“Our troops have an ongoing, existing military need,” said Jonathan
Felts, a spokesman for Hayes. “Congressman Hayes believes that the four already
existing AGS’s could help U.S. military personnel to meet that need.”
Hayes pushed the Army to approve the 82nd’s request to receive AGS.
Felts said the congressman was not supporting the M8 over the Stryker MGS,
but simply pressing the Army to deliver what it had available today.
“To be very clear, Congressman Hayes is not advocating [M8] AGS over
MGS,” Felts said. “However, he fails to see what connection MGS research and
development has with putting the already-existing-and-still-sitting-in-Pennsylvania AGS’s into play.”
The Army’s Tank-automotive and Armaments Command in Warren, Mich., last
month approved a $500,000 modification to an existing contract with
General Dynamics to pay for the test effort, which is take a total of 5,000
man-hours.
The Army would likely employ Air Force C-17 Globemaster III transports
to conduct the airdrop, which would employ the 60,000-pound pallet system.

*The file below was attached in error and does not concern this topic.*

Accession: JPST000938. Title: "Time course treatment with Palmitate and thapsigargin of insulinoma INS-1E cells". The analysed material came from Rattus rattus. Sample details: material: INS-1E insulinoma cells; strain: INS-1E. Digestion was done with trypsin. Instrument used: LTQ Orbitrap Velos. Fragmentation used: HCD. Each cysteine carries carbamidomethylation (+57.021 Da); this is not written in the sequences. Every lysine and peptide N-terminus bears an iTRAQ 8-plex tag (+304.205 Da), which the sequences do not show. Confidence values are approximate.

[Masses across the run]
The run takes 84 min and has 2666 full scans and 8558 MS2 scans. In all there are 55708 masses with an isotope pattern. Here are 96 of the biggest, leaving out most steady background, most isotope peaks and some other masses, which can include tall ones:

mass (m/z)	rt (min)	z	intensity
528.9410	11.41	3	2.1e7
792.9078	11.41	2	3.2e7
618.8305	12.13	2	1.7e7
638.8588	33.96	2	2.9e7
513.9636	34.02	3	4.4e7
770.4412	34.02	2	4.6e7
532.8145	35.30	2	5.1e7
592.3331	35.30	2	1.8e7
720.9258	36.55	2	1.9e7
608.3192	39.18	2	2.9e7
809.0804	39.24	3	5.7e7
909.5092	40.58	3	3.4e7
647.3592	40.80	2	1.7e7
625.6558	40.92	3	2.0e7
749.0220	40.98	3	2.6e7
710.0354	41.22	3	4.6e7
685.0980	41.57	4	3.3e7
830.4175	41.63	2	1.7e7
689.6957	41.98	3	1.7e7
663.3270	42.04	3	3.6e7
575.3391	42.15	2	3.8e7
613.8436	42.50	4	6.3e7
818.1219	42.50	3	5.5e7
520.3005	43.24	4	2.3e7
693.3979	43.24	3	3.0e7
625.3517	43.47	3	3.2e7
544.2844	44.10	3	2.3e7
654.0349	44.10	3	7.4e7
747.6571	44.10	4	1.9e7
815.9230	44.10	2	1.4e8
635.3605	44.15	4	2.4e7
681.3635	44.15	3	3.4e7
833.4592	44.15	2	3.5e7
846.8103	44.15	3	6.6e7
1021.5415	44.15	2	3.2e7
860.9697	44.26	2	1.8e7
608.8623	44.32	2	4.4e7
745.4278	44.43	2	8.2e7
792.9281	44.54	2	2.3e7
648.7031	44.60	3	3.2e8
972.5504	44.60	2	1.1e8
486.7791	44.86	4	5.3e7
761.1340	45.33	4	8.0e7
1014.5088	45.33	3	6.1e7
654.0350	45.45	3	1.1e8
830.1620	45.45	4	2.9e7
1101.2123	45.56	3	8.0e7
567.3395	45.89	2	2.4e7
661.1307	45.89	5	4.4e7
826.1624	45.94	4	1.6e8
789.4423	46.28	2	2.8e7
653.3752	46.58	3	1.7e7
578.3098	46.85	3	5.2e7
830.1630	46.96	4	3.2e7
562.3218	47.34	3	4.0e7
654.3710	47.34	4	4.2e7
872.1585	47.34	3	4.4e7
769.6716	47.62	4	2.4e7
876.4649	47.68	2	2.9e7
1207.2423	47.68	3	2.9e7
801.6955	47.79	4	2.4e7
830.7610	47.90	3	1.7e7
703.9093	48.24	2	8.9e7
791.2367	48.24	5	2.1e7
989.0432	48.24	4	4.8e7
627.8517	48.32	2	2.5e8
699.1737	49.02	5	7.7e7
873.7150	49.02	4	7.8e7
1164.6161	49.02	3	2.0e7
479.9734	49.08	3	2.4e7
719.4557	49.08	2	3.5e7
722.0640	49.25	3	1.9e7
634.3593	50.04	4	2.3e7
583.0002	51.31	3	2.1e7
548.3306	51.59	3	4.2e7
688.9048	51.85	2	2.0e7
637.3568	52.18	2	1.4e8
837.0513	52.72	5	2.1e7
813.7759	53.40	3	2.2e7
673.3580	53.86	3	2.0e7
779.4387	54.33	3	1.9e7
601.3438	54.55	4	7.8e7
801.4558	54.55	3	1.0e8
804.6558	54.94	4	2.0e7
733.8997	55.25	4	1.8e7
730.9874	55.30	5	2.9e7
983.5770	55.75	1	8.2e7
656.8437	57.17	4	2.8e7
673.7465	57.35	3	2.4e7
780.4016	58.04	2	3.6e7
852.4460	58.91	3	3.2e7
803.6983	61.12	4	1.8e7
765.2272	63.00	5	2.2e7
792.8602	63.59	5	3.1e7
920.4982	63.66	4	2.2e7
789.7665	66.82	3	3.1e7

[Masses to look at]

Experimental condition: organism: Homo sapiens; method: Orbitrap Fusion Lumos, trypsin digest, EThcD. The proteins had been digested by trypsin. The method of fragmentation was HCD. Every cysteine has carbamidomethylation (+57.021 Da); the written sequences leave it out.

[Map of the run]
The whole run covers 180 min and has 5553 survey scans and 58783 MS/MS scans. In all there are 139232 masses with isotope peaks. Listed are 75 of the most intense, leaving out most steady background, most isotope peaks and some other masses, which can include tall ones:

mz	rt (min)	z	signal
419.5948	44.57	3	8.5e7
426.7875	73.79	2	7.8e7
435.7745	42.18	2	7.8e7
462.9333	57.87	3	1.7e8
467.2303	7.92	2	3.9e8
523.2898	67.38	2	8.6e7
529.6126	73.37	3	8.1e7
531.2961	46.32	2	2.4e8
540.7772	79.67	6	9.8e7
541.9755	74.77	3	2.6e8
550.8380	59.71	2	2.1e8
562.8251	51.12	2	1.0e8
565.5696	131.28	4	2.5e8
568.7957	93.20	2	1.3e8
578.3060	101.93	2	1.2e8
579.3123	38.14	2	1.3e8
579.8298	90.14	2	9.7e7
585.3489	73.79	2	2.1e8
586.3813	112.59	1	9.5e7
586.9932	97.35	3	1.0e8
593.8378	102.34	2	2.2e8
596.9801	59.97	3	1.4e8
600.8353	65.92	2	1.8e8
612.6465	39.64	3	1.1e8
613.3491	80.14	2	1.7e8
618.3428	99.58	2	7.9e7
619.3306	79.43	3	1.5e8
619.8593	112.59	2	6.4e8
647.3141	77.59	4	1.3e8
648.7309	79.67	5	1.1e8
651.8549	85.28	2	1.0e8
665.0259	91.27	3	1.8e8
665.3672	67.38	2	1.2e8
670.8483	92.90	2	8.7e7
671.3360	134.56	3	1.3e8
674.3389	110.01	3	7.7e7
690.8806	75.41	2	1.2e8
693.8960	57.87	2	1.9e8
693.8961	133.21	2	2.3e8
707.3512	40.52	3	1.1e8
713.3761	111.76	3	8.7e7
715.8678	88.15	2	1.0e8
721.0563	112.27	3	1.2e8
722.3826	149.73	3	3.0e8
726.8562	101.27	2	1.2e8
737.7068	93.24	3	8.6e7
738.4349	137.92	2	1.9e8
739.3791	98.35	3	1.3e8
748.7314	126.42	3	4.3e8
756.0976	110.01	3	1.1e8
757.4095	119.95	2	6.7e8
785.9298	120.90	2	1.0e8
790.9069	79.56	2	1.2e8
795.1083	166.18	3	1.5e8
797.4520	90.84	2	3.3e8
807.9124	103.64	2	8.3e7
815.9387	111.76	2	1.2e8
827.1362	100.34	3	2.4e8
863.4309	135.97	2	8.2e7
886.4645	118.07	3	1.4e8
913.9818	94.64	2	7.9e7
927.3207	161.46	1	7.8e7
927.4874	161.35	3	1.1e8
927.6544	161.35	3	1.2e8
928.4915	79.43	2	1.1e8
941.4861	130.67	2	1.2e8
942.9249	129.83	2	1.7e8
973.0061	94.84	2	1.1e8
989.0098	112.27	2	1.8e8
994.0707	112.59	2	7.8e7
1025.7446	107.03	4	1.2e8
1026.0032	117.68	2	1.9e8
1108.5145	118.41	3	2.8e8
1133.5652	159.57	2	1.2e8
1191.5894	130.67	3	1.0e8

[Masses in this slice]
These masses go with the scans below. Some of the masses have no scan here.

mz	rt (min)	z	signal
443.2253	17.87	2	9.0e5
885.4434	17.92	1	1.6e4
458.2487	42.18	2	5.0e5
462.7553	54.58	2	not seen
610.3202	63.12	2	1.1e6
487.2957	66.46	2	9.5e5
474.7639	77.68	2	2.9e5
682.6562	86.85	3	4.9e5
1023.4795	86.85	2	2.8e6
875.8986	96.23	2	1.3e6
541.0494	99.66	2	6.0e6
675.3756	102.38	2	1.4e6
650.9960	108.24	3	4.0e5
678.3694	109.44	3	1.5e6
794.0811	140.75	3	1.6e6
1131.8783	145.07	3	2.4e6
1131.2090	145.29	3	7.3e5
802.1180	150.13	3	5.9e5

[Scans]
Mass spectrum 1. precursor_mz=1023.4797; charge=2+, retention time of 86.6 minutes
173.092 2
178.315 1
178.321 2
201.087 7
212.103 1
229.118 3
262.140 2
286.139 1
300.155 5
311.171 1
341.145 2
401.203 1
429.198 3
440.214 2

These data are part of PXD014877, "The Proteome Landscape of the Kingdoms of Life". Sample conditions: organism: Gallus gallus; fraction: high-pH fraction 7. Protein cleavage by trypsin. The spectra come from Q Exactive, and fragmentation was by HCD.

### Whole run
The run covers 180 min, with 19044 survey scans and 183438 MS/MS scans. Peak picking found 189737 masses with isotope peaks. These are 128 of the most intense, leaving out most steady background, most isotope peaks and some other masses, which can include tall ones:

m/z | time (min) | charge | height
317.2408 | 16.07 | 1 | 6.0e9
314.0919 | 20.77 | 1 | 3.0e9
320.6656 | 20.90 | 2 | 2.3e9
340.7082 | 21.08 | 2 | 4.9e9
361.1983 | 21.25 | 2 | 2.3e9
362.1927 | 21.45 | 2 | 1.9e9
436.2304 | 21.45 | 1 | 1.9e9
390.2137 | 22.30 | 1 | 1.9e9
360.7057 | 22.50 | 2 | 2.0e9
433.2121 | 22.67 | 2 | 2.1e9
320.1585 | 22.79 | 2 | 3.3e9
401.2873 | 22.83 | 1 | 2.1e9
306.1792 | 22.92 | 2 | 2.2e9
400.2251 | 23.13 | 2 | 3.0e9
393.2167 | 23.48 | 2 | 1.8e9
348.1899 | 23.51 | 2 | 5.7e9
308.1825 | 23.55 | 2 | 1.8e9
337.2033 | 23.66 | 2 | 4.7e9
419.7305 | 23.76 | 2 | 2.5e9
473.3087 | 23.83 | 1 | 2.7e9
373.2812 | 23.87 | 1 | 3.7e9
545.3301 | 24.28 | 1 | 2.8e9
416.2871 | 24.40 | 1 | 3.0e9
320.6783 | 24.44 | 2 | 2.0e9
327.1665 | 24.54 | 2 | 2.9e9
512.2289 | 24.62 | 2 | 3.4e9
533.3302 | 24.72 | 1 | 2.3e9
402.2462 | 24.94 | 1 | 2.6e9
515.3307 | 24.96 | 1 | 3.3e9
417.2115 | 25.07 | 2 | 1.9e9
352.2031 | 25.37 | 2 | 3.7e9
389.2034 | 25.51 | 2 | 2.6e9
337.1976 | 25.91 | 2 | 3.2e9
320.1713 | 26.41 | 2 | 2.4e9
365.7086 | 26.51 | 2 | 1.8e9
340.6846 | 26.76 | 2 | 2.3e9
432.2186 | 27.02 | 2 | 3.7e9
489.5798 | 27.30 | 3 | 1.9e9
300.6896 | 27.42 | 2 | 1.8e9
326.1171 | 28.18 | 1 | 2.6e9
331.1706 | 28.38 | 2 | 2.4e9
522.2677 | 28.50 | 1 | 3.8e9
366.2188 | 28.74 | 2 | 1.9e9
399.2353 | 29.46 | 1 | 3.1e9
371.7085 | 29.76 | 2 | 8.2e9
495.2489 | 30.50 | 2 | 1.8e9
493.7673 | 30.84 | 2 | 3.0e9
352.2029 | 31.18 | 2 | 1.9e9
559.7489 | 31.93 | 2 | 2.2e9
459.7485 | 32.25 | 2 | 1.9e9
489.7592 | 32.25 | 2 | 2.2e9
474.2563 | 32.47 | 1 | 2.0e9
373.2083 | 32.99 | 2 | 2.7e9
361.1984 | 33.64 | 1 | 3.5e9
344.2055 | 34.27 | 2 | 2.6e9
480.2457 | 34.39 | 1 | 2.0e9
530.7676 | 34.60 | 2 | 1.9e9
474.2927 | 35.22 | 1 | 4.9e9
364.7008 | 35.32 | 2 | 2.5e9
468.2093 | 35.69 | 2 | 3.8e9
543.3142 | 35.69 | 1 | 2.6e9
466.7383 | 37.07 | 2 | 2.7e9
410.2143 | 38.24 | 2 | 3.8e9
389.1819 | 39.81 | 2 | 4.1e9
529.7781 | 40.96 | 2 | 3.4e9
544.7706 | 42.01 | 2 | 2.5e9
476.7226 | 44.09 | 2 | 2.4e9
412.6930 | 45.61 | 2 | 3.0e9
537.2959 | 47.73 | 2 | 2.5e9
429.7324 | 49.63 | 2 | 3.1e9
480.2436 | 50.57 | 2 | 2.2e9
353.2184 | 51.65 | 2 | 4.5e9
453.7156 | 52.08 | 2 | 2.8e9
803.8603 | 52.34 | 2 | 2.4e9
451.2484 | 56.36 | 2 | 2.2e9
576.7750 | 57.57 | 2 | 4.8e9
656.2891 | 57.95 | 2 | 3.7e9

The contract modification awarded to the General Dynamics unit does not say
what kind of aircraft would be required, but the pallet would be too heavy
for a C-130 Hercules, the Air Force’s most widely used airlifter.
That raises questions for critics. David Pyne, a former armor officer
and president of the Center for the National Security Interest, a
Washington-area think tank, said the M8 has already been certified as
air-droppable from a C-130. “The M8 light tank is a proven vehicle which has already been type
qualified and, at less than 19 tons, has been proven air-droppable,” he said.
“Accordingly, it was made to order to fill the Army’s requirement for
the MGS variant in its IAV [Interim Armored Vehicle] program and I
advocated that the Army adopt it as such in a memo I wrote back in November
2000.”
Pyne suggested that the Army was holding back on the M8 because it was
perceived as a threat to the Stryker MGS program. Army officials
recently told Defense Today that the MGS, which had developmental difficulties,
was now on track for production approval.
“The basis for this action was the fact that many of the Army’s top
generals support the Stryker program on the basis of having a single common
wheeled vehicle platform which they hope will ease the logistical burden on the
Army’s operationally deployed units,” he said. “They fear that even if
a few M8 armored gun systems are deployed in the field, they will prove so